When it comes to service parts planning, it can be tempting for original equipment manufacturers (OEMs) to go with a traditional inventory planning solution that seemingly covers all the bases. But, in fact, the opposite is true: finding a growing inventory planning provider that focuses on after-sales service is the best choice for OEMs.
Why Manufacturers Should Choose a Growing Inventory Planning Provider
Finding an inventory planning provider that specializes in after-sales service is actually extremely beneficial for OEMs. Why? Because the demand streams in aftermarket inventory are different than any other inventory planning scenario. Service part inventory planning is different than manufacturing supplies or finished goods inventory – the demand comes from a variety of sources, most of which you can’t identify. It’s intermittent, it’s oftentimes very clunky – with great variability in terms of quantity and duration – and it comes at different points in an OEMs supply chain.
For instance, manufacturing supply inventory management happens in OEM factories and finished goods inventory is managed in retail outlets. But, when it comes to service parts planning, these can be managed by any provider of after-sales service. And while you may have an idea if, say, a vehicle is serviced at the dealer where it was purchased – as soon as it changes hands, that can change. There’s really no way to know where the demand is going to resurface.
That’s why a growing inventory planning provider that is solely focused on understanding the after-sales service world is going to better incorporate the features necessary to manage these complex systems into their inventory planning solution.
How Service Parts Planning Differs from Traditional Inventory Management
In a traditional inventory scenario, OEMs face a much simpler proposition. Again, take finished goods for example; one industrial digger provided by CAT equals one unit, made up of many smaller parts. Because this single unit of parts is limited, an OEM can plan exactly where those items are going to be for delivery when a customer makes an initial purchase.
But, with service parts, however, it’s not such a simple stream. Say one of the tracks on the aforementioned industrial digger breaks. The OEM at this point not only has to replace the broken part, but they’re responsible for all the parts necessary to complete the service, as well. Think: the tools used, the bolts that go on the broken part – even the kit needed to perform an inspection to make sure the adjacent parts haven’t been damaged.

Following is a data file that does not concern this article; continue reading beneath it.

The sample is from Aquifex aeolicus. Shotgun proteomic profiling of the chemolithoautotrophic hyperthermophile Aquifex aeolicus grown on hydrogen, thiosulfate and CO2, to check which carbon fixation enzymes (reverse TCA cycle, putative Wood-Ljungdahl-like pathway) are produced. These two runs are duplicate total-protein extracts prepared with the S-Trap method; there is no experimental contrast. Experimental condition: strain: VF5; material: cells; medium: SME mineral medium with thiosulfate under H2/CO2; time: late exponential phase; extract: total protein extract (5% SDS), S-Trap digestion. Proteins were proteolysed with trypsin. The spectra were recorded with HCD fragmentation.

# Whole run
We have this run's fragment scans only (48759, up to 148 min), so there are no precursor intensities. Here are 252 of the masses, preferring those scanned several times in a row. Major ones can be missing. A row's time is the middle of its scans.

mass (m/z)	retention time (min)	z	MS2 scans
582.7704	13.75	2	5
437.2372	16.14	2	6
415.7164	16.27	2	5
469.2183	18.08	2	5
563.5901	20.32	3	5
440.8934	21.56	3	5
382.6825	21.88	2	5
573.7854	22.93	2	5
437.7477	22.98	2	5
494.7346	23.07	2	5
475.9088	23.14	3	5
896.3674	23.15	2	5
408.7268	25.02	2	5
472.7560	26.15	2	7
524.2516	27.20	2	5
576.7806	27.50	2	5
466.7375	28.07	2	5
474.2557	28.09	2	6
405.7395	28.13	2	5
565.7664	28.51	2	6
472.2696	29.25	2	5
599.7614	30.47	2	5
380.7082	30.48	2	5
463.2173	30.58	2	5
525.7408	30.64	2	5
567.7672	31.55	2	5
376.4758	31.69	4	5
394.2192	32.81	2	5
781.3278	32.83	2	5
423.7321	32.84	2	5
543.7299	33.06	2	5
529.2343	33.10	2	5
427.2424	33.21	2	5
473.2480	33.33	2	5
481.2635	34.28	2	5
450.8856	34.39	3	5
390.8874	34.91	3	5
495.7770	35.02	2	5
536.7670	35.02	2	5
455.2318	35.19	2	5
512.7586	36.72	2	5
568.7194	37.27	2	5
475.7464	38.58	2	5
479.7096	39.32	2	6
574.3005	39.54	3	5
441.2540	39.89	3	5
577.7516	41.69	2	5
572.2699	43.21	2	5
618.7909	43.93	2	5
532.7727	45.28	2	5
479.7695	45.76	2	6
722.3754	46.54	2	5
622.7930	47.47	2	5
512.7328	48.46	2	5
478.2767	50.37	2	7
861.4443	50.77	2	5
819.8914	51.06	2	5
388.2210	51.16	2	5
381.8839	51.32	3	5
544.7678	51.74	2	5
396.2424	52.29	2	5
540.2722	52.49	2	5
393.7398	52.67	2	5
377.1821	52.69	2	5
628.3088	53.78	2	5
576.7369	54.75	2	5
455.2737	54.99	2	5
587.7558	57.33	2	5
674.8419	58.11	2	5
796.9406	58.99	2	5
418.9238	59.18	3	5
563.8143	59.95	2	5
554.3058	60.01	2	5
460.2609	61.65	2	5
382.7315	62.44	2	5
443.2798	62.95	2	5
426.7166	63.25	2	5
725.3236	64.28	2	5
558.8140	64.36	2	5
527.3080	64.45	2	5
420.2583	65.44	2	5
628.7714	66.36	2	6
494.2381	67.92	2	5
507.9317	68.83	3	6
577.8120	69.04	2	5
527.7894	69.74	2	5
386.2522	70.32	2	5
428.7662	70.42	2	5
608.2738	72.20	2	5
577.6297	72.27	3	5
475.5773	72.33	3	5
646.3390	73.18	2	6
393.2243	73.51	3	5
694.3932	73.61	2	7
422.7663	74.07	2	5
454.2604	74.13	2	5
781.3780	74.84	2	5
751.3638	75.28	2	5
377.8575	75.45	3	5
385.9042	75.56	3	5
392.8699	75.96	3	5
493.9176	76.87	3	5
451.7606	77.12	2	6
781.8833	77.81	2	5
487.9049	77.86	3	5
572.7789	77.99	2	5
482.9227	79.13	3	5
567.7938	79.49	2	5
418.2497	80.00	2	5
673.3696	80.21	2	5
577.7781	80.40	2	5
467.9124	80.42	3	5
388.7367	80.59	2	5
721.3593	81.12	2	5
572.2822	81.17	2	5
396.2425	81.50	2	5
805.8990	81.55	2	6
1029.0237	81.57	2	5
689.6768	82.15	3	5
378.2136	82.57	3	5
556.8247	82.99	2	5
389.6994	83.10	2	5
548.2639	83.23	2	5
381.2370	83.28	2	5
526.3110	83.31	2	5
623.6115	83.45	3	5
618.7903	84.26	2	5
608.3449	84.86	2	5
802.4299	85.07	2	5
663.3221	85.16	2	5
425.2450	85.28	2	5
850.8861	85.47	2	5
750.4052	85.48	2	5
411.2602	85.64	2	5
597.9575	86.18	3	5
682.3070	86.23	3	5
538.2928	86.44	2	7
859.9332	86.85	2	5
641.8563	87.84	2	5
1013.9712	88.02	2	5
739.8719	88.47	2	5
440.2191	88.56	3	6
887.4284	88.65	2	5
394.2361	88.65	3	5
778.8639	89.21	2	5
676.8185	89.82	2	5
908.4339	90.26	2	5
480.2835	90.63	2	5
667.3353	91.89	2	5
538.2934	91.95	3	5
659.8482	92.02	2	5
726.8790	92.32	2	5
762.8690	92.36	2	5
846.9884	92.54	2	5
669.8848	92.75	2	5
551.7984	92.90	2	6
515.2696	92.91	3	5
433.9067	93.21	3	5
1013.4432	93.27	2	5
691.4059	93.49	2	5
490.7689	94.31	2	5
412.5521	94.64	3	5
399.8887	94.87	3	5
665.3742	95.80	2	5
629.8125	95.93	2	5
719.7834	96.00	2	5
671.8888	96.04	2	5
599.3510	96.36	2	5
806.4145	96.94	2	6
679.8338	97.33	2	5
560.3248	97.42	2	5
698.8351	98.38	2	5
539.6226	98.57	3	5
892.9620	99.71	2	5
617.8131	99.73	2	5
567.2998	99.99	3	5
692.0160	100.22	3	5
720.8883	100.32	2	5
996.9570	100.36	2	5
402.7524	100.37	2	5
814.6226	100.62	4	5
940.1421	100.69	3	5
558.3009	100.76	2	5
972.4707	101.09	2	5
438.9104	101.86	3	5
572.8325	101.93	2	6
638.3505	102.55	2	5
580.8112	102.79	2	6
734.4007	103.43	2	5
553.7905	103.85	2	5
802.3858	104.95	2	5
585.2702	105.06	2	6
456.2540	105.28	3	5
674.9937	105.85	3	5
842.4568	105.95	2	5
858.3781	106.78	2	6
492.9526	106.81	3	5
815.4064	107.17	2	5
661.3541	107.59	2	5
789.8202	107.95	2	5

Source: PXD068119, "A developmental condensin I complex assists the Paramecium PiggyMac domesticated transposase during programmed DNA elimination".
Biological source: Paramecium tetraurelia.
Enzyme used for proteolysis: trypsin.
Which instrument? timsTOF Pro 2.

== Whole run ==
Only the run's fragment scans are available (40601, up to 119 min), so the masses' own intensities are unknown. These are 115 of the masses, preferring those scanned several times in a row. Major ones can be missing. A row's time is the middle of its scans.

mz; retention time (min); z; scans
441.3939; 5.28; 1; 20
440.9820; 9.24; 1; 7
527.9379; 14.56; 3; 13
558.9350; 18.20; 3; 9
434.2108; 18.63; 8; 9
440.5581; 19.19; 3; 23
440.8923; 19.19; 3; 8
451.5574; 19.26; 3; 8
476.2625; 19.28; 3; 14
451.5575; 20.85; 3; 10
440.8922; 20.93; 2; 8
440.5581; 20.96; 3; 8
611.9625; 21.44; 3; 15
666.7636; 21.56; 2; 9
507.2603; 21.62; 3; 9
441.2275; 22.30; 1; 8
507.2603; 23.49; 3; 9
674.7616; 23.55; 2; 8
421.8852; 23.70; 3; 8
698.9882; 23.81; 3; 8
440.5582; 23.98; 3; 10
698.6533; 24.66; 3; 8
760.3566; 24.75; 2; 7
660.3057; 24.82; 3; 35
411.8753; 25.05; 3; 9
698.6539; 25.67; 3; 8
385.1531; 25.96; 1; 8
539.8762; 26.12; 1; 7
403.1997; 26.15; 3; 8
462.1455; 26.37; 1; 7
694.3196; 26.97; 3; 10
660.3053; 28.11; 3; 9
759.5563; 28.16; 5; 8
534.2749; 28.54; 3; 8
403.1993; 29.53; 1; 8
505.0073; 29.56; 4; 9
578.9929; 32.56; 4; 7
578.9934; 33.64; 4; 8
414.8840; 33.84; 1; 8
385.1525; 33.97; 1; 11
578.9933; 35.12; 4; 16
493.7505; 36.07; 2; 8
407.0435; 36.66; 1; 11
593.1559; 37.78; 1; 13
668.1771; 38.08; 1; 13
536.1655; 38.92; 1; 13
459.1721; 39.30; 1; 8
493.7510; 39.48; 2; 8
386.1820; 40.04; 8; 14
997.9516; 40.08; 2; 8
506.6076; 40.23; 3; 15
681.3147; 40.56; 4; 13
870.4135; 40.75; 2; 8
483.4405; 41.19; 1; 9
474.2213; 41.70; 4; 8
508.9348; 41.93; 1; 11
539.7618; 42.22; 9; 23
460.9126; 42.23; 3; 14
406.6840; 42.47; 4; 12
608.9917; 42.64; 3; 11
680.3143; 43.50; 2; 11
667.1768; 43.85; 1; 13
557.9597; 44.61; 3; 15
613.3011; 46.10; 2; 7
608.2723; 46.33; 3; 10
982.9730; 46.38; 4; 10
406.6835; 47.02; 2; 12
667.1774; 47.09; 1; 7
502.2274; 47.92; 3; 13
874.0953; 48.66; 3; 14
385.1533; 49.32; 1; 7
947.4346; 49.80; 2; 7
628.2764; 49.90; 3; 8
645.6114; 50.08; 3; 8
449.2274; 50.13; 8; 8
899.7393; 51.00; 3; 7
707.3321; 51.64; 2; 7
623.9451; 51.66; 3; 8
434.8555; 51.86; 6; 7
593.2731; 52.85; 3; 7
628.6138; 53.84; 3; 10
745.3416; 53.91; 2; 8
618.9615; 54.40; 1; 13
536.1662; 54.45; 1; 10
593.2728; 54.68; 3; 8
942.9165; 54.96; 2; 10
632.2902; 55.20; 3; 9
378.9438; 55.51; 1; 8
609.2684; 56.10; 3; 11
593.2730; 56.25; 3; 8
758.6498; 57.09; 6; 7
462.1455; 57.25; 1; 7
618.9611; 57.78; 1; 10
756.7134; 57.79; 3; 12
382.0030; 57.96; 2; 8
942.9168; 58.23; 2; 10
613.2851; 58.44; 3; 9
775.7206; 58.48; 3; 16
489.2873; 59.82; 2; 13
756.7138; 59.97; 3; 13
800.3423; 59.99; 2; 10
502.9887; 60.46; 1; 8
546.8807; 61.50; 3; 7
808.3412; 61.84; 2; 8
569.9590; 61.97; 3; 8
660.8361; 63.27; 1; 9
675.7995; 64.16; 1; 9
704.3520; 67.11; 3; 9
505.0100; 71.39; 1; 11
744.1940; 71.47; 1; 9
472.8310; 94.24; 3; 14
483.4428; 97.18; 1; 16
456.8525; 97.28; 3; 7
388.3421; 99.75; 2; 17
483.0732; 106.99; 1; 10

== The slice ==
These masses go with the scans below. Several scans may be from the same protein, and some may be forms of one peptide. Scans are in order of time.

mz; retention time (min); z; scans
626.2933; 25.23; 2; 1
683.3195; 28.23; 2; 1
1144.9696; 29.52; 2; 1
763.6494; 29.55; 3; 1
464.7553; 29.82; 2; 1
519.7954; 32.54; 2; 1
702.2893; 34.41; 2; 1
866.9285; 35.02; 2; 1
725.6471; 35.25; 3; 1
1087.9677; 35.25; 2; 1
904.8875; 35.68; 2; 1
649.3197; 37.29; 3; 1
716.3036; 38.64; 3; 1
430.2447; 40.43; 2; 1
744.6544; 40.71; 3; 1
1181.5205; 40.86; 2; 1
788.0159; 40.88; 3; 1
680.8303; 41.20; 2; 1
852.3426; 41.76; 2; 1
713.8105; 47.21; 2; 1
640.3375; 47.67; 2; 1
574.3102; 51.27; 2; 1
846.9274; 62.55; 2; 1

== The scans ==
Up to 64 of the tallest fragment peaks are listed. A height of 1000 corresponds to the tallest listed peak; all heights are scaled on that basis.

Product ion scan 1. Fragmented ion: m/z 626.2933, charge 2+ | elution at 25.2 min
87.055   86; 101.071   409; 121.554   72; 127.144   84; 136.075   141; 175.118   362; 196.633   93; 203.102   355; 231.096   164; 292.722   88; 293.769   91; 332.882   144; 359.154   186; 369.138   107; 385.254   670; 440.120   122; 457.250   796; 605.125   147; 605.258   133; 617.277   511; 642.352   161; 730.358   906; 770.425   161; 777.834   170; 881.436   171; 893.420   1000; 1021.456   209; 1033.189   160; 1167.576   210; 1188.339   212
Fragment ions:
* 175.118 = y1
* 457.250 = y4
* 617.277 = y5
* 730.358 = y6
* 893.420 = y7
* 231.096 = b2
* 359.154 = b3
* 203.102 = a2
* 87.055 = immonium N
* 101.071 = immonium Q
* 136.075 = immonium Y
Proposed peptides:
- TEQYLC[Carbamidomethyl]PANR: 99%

All of these components make up the OEM’s bill of materials – a whole group of parts related to servicing one part – and they have to plan for the bill of materials demand. Because, even if the initial replacement part is in stock, unless everything else that a mechanic needs to perform the repair is ready, the machine will stay down until all parts are available. And, that’s just one reason service parts planning more complicated than traditional inventory management.
Why Traditional Inventory Providers Unfit for Service Parts Planning
There are different ways to look at why traditional inventory providers are unfit for service parts planning, but the main reason is a lack of after-sales service focus. For starters, most traditional inventory providers cover after-sales service parts planning in a smaller, separate business unit. This is designed so that they can try to continue to focus on after-sales service side of OEMs’ businesses, in addition to general inventory management – but it’s a very small business unit within a much larger company.
This puts service parts planning extremely low on the totem pole of resource allocation. The aftermarket subscription load and the annual recurring revenue is used to fund the core businesses, not on product development. And, without a dedicated responsibility for their own research and development, support and training functions, they’re really not operating at a level that a leading OEM needs to get their after-sales service side of the business fully optimized and ready for the future.
Ultimately, to reach a level of optimization that primes OEMs for a shift toward servitization and the selling of products as a service, there is a level of reinvestment that needs to be prioritized. That’s why, when it comes to service parts planning, leading OEMs are looking to companies like Syncron who are solely focused on growing service revenue and improving after-sales service experiences.
Interested in learning more about how to start your journey toward better inventory optimization for your organization? Reach out to us today to speak to an expert about how you can get started with an intelligent inventory management solution that meets the needs of your business today and will evolve with you into the future.